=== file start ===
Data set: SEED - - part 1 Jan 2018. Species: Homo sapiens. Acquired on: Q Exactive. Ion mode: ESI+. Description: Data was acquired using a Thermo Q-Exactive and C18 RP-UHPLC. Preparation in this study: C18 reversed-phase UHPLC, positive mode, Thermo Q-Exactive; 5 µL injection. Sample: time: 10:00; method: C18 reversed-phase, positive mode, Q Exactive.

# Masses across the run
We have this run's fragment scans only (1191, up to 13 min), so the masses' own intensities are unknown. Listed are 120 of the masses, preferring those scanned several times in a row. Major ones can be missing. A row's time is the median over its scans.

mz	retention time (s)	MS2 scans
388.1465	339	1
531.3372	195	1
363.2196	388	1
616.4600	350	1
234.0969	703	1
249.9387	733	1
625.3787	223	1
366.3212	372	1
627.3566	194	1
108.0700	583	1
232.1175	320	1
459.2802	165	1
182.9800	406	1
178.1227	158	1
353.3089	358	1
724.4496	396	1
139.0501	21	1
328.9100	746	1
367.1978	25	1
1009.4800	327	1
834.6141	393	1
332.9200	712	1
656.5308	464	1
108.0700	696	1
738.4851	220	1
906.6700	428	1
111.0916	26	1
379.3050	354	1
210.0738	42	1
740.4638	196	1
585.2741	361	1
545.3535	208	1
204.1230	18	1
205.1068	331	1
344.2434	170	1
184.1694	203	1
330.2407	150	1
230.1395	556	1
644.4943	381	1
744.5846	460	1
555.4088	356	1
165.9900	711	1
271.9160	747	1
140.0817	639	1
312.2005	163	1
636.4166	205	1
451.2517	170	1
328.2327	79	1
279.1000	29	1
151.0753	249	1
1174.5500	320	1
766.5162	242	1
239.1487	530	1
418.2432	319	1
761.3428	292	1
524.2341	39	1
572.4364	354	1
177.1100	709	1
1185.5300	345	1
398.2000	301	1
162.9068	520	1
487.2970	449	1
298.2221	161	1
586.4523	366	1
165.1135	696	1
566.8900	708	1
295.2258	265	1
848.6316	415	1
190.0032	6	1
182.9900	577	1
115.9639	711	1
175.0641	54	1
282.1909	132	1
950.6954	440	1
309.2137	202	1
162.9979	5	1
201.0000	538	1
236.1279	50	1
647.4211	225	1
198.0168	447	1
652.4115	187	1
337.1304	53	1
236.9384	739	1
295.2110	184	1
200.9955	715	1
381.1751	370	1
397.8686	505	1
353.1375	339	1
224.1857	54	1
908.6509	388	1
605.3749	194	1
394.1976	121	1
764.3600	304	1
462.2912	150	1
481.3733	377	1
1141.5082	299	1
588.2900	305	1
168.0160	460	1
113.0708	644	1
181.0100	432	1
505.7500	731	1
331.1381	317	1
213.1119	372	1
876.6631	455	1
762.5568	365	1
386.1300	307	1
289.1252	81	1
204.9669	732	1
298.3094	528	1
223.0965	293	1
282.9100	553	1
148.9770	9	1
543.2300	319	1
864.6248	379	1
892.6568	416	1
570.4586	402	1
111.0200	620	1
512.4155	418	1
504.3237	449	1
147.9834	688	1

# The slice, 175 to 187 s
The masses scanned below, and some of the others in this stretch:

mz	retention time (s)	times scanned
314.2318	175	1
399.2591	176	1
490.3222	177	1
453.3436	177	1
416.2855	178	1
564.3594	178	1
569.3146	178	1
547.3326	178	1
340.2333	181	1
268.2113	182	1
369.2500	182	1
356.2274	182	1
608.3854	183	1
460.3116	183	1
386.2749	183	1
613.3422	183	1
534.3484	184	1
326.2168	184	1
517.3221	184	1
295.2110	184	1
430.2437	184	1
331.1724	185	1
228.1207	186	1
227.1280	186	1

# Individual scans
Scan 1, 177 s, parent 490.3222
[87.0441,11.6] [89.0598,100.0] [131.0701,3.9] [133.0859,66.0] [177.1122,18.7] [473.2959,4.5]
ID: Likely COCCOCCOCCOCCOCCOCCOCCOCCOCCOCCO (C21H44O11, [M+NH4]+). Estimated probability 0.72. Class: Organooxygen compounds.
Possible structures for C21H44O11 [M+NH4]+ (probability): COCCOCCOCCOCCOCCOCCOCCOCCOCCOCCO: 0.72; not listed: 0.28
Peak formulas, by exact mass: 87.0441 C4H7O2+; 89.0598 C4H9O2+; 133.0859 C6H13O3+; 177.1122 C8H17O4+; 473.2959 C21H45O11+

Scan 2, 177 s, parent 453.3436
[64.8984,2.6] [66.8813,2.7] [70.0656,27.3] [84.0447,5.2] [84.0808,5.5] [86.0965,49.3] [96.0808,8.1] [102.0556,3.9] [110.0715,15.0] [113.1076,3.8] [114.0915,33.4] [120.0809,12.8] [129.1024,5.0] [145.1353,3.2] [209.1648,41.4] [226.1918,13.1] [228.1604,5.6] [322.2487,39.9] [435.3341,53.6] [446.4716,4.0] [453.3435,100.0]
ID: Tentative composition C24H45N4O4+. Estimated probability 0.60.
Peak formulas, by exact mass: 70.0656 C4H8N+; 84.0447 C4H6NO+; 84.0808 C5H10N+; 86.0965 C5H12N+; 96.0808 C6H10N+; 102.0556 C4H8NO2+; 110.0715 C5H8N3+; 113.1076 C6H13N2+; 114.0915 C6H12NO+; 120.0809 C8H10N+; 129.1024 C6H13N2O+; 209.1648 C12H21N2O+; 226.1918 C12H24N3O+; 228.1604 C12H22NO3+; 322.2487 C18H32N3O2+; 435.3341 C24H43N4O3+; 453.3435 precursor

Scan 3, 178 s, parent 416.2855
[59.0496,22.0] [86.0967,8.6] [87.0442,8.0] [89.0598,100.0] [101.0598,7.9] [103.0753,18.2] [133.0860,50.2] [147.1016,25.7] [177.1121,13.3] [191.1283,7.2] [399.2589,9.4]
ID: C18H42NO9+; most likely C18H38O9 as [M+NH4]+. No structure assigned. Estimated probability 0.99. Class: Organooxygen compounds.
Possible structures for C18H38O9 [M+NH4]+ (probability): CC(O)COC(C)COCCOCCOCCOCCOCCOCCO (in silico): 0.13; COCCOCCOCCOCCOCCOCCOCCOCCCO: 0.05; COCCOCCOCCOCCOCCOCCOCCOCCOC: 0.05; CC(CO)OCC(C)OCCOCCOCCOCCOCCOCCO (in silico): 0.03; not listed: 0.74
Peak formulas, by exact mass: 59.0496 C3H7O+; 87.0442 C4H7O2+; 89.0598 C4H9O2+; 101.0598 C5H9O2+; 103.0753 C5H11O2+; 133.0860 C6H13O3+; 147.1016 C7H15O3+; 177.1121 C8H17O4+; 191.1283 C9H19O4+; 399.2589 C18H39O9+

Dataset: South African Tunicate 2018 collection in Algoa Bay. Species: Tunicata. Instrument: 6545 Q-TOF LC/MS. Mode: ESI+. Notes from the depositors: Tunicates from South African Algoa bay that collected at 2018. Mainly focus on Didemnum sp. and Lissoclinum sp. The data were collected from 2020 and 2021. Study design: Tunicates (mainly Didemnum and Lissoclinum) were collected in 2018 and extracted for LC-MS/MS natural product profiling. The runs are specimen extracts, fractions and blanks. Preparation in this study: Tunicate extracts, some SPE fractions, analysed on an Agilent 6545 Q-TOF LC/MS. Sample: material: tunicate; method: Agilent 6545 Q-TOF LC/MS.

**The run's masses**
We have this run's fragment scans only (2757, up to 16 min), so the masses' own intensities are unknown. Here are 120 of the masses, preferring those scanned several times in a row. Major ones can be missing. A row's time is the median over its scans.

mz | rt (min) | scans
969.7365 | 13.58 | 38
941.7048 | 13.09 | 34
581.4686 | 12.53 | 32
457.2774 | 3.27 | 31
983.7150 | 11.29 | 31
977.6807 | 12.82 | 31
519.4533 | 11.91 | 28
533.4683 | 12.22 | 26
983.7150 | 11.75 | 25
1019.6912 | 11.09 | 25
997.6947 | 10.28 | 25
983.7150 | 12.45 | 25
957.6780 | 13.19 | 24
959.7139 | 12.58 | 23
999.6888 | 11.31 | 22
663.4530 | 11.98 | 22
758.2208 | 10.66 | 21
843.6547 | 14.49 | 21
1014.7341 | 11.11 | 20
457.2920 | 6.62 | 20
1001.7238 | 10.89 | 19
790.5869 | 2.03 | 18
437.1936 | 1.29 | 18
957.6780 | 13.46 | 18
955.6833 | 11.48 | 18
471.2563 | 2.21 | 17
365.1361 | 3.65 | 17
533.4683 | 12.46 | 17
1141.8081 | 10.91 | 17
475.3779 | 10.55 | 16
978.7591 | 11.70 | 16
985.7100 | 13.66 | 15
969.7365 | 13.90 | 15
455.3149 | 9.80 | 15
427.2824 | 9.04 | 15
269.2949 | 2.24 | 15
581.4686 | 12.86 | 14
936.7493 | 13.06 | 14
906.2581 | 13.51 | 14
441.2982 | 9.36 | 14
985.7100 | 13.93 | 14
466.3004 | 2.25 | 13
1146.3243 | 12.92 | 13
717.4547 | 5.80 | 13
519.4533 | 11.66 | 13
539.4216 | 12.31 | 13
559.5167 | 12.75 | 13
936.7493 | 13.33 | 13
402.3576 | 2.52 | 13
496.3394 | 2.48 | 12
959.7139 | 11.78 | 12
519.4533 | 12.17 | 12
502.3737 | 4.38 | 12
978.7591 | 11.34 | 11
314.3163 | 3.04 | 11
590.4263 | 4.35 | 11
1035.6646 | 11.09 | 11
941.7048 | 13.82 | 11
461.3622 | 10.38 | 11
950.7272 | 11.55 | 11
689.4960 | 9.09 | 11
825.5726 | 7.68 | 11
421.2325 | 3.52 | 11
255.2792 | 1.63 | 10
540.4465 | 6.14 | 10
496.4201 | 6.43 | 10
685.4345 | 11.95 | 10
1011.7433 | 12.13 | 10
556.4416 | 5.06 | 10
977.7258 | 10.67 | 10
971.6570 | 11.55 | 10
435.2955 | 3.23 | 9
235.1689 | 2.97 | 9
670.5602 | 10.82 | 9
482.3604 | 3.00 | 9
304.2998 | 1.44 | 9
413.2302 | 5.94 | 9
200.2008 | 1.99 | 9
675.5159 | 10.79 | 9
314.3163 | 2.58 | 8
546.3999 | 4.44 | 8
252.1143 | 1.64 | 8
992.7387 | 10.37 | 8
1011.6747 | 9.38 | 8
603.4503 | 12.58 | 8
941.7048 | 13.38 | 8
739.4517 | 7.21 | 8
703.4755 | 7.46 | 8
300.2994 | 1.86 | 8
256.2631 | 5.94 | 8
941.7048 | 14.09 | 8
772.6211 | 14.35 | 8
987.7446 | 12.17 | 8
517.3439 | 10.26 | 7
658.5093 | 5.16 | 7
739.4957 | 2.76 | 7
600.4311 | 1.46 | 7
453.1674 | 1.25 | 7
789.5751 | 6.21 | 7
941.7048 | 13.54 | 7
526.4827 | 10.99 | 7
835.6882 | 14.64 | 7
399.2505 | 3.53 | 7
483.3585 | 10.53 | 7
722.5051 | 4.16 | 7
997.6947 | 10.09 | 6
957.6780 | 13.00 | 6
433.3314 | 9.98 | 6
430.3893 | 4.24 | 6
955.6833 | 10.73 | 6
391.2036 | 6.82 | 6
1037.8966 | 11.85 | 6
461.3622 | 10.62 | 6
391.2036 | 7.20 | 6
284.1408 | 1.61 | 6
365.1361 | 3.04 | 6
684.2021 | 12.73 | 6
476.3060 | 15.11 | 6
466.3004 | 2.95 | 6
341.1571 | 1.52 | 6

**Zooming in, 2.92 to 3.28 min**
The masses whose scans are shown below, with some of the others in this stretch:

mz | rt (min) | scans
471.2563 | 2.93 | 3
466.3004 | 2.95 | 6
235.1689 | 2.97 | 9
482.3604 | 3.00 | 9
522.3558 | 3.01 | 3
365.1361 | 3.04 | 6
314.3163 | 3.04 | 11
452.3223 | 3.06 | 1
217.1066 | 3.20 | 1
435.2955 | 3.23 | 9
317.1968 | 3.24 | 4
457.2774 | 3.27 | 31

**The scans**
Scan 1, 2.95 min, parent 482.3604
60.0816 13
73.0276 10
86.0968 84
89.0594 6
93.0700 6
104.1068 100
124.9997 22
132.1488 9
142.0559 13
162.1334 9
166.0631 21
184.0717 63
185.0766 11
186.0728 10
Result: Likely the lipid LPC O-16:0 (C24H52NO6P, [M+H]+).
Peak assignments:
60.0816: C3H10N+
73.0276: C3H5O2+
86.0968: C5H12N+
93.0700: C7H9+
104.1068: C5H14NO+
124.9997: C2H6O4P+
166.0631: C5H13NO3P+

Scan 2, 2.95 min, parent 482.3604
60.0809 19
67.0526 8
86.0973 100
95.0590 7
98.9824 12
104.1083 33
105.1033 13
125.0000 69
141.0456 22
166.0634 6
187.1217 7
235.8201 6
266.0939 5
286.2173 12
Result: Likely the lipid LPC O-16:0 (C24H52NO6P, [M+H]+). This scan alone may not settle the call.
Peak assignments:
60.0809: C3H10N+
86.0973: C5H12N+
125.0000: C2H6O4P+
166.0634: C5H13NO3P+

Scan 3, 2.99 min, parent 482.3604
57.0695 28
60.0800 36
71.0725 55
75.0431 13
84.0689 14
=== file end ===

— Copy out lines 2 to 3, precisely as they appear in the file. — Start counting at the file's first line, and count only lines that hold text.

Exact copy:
# Masses across the run
We have this run's fragment scans only (1191, up to 13 min), so the masses' own intensities are unknown. Listed are 120 of the masses, preferring those scanned several times in a row. Major ones can be missing. A row's time is the median over its scans.